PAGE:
(April 11, 2003) On 4 February the South Korean government announced four candidate sites for a nuclear waste storage facility (see WISE/NIRS Nuclear Monitor 583.5492: "Nuclear waste dumpsite issue in South Korea"). Since the announcement, there have been various actions to protest the government's plan.
(585.5504) KFEM - Residents in the 4 sites demonstrated in their hometown. 4,000 ~ 13,000 people gathered in the demonstrations respectively. In Ulchin, 5,000 residents fought with police in the course of trying to enter a nuclear power plant near the town, to show their fury against the nuclear facility. In Youngduk, residents occupied a major highway in that area for about 3 hours. On 27 March, 7,000 residents from the 4 sites gathered together in Seoul, the capital of South Korea, to show their opinion that no place in the world is suitable for nuclear waste storage facilities. And since 28 March, a monk of Won-Buddhism, a Korean national religion, has gone on a hunger strike (It's the 14th day of hunger as of April 10).
Similarities with the protests in the past
The protests show similarities with the fights in the past. Since 1989, when the government's plan for a nuclear waste storage facility was revealed for the first time, the major power of struggles has come from residents in the sites planned for a facility. In 1990, for example, residents in Anmyeon island fought so fiercely that the area almost fell into a state of anarchy when they blocked the only bridge to land, occupied the county office and police office, and announced a self-ruling republic.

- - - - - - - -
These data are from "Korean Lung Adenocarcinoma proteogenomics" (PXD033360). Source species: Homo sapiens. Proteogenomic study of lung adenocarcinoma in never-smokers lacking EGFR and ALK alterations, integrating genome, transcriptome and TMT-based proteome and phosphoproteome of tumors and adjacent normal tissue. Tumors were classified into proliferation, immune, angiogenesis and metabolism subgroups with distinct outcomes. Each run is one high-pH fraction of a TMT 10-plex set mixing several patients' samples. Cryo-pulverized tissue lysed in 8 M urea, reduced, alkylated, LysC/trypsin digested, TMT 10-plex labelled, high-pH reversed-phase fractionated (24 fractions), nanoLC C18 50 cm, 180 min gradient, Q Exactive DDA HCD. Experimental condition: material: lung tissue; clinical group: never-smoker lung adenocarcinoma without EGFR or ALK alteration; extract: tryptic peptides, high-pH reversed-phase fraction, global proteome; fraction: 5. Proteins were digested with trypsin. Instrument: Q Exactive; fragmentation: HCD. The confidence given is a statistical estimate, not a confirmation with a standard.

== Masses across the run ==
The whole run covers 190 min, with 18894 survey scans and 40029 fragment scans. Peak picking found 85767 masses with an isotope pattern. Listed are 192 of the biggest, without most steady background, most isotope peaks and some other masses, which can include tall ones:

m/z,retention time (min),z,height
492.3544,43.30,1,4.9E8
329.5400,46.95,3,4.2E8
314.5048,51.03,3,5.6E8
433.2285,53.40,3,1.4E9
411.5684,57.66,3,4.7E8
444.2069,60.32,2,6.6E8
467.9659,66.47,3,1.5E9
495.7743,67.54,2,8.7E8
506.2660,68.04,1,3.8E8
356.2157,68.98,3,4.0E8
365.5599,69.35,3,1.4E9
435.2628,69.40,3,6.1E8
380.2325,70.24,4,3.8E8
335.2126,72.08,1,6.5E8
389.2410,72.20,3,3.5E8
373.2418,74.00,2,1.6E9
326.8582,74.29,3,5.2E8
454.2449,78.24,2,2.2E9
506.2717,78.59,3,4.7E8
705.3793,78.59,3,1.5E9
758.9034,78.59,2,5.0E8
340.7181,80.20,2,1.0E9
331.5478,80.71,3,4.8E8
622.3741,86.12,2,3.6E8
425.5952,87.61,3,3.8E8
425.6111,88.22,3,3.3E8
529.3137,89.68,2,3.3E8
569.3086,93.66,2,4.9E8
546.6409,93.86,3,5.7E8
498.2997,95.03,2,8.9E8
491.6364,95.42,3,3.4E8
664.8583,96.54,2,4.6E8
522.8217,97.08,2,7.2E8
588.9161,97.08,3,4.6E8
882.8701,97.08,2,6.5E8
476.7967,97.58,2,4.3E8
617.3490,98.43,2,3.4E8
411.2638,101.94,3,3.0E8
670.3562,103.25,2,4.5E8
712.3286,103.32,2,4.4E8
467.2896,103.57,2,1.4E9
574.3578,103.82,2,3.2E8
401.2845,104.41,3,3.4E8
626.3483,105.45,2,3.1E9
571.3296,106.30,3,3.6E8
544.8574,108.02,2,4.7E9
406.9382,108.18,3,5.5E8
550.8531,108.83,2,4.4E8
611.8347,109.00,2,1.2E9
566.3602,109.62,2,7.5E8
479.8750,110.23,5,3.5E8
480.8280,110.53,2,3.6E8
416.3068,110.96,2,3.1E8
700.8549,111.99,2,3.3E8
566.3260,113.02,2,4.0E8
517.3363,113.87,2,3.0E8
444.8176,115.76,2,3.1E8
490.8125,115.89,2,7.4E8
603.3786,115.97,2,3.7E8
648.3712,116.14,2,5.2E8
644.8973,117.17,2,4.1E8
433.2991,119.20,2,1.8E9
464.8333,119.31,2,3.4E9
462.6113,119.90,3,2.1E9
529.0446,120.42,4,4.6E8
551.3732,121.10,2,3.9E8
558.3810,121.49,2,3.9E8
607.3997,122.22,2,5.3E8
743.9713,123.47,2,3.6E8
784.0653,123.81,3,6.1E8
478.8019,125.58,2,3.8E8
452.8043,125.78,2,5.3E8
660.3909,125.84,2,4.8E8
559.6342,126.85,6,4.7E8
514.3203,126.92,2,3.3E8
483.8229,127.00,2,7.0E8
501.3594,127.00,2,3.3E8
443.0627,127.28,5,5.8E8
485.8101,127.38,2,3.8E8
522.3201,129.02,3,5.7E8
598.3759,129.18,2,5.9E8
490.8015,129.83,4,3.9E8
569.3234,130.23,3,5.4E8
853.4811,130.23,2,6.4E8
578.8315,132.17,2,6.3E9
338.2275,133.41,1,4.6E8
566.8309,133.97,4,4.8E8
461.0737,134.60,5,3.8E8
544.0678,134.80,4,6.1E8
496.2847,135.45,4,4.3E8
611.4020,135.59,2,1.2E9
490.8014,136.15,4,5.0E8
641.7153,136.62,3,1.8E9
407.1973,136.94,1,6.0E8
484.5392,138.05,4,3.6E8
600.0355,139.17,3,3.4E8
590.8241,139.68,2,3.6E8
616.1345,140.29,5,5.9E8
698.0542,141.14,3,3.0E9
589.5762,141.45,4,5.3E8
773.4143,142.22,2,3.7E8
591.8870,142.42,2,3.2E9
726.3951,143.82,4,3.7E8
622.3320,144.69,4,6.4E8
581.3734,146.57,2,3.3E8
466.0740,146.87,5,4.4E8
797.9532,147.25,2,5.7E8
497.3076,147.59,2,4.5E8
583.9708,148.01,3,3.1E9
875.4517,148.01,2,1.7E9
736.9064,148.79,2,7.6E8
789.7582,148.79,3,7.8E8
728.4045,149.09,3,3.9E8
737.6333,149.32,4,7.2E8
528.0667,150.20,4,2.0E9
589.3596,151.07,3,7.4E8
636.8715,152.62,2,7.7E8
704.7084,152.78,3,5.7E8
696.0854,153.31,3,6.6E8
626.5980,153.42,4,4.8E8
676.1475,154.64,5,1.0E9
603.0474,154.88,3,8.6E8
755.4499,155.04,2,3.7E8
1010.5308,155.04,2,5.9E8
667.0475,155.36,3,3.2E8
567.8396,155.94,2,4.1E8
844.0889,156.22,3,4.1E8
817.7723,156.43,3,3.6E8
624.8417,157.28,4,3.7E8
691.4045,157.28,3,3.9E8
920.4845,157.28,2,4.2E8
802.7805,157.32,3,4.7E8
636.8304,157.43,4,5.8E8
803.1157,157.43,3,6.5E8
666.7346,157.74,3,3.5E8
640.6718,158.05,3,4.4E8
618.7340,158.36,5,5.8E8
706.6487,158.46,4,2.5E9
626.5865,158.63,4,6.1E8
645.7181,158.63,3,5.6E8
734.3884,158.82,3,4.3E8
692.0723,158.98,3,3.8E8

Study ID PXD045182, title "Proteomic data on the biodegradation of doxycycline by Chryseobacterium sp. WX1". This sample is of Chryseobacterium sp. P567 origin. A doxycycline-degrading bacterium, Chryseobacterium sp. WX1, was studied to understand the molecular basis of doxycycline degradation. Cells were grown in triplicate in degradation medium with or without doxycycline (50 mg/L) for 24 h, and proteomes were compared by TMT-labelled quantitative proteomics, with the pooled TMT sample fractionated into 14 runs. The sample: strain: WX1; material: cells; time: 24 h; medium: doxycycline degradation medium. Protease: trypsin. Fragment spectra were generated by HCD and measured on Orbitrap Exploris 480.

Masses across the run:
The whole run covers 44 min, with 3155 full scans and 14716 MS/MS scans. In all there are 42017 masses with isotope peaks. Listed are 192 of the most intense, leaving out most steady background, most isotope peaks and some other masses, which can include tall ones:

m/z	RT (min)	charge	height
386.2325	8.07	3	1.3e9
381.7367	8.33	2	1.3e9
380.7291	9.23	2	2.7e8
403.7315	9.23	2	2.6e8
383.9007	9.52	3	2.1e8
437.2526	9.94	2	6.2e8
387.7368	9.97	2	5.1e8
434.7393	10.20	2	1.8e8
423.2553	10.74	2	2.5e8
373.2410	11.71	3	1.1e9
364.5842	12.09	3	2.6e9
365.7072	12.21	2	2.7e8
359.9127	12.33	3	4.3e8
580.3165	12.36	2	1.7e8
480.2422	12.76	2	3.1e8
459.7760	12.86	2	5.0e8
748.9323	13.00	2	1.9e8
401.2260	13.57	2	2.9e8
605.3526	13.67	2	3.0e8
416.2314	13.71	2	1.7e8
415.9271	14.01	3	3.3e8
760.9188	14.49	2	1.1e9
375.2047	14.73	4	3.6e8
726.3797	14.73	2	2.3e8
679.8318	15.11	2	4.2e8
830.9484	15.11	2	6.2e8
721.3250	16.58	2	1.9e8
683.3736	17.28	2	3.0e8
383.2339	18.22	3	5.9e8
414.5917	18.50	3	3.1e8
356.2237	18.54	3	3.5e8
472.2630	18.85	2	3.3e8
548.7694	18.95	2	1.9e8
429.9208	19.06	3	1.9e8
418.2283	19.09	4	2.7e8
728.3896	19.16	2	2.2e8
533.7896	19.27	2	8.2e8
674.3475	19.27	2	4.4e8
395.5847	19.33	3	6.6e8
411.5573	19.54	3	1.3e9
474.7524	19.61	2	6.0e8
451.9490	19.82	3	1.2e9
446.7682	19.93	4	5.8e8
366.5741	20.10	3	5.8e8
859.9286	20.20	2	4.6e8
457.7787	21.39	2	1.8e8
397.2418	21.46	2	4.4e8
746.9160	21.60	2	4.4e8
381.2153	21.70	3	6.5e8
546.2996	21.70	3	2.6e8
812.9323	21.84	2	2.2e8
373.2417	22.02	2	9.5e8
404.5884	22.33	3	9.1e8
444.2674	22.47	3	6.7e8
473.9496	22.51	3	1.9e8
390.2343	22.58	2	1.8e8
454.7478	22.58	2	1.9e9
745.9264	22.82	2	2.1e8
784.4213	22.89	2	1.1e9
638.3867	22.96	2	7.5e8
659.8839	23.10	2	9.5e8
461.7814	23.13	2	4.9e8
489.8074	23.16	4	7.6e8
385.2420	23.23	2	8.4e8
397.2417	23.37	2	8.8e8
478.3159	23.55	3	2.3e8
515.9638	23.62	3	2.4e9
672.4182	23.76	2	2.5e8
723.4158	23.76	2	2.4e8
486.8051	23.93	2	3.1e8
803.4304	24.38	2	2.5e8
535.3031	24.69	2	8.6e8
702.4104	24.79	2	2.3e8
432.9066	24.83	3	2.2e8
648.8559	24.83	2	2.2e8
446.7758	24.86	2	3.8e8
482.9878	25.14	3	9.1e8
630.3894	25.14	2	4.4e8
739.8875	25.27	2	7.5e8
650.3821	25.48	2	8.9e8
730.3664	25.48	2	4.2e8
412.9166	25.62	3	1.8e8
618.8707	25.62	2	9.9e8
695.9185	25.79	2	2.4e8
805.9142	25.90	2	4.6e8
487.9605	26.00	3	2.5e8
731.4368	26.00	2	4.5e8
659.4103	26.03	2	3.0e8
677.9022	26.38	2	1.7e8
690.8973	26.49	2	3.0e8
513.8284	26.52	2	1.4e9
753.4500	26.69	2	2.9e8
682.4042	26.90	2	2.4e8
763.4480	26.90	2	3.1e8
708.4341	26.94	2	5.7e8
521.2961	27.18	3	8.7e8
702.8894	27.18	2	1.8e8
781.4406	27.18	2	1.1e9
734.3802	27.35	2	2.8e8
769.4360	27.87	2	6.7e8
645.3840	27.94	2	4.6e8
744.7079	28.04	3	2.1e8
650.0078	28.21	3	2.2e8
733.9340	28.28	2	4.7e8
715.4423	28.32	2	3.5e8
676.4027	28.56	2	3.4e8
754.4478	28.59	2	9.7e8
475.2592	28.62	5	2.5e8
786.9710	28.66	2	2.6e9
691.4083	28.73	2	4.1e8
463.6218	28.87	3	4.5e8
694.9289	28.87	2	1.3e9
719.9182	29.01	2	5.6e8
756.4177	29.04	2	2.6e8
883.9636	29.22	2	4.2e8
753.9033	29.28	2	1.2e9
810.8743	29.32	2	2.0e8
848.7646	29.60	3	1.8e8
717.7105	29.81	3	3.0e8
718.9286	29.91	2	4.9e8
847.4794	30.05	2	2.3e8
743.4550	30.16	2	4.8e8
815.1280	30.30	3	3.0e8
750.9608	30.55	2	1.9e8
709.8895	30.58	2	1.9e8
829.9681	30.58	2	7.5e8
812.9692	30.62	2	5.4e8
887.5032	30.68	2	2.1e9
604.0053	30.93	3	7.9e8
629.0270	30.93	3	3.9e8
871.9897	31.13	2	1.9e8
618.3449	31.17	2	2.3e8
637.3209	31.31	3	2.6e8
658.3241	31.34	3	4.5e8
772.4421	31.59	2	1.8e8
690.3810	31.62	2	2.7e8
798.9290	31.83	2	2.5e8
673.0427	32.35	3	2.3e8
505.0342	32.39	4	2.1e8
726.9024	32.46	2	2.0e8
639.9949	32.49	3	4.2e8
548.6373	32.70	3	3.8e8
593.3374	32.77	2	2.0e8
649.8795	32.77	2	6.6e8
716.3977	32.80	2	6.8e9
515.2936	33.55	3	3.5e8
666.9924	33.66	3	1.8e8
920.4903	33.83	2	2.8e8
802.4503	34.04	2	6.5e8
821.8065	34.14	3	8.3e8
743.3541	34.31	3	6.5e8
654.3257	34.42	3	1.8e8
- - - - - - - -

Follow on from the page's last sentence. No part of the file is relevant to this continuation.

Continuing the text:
Differences with the fights in the past
The current fights, however, show some differences from the fights in the past:
- Differently from the past, the local governments are no longer considered as the major target of these fights. In some ways, the local governments share the understanding that a misleading policy of the central government will not benefit the local. It originates from the change of local government in South Korea. Since 1995, residents in local areas have elected their own local government heads and local assembly men.
- With the reason above, it is obvious that the residents demonstrate in Seoul, where the central government and assembly locate. In the rally on 27 March, for example, the slogan was "Nuclear power plant in front of the National Assembly, Nuclear waste dumpsite in the backyard of the Presidential Mansion". Important thing is, the residents are now saying that the locals should not be sacrificed for the capital that uses the most energy and has political power.
- In the past, there were not much residents who could think that nuclear itself is the problem, rather than 'not in my hometown.' But now, residents in the 4 sites understand well that nuclear itself is the problem. And so the residents from all the 4 sites are fighting together to get rid of all the nuclear facilities in South Korea, and in the world.
Response of the government and nuclear industry
The government and nuclear industry have not responded to the recent protests. Rather, the nuclear industry is trying to mislead the national opinion blaming the residents' struggles as local egoism. The Korean Hydro and Nuclear Power Company (KHNPC), which is in charge of selecting and constructing the storage facility, has not answered our request to open the research report that was the basis of the selection of the 4 sites. Moreover, KHNPC has not admitted that they bought some people to fabricate the resident's opinion (to invite the facility).
We regard that the nuclear industry itself is the major cause of the social conflicts. In fact, the nuclear industry is handling the Korean policy of electric power. So we will make this opportunity to reform the electric policy including the policy of nuclear waste storage facility and nuclear power plants.
Source and contact: Wonyoung Yang-Yi, Korean Federation for Environmental Movement, 251 Nuhadong, Jongno-gu, Seoul, Korea
Tel: +82 2 735 7000
Fax: +82 2 730 1240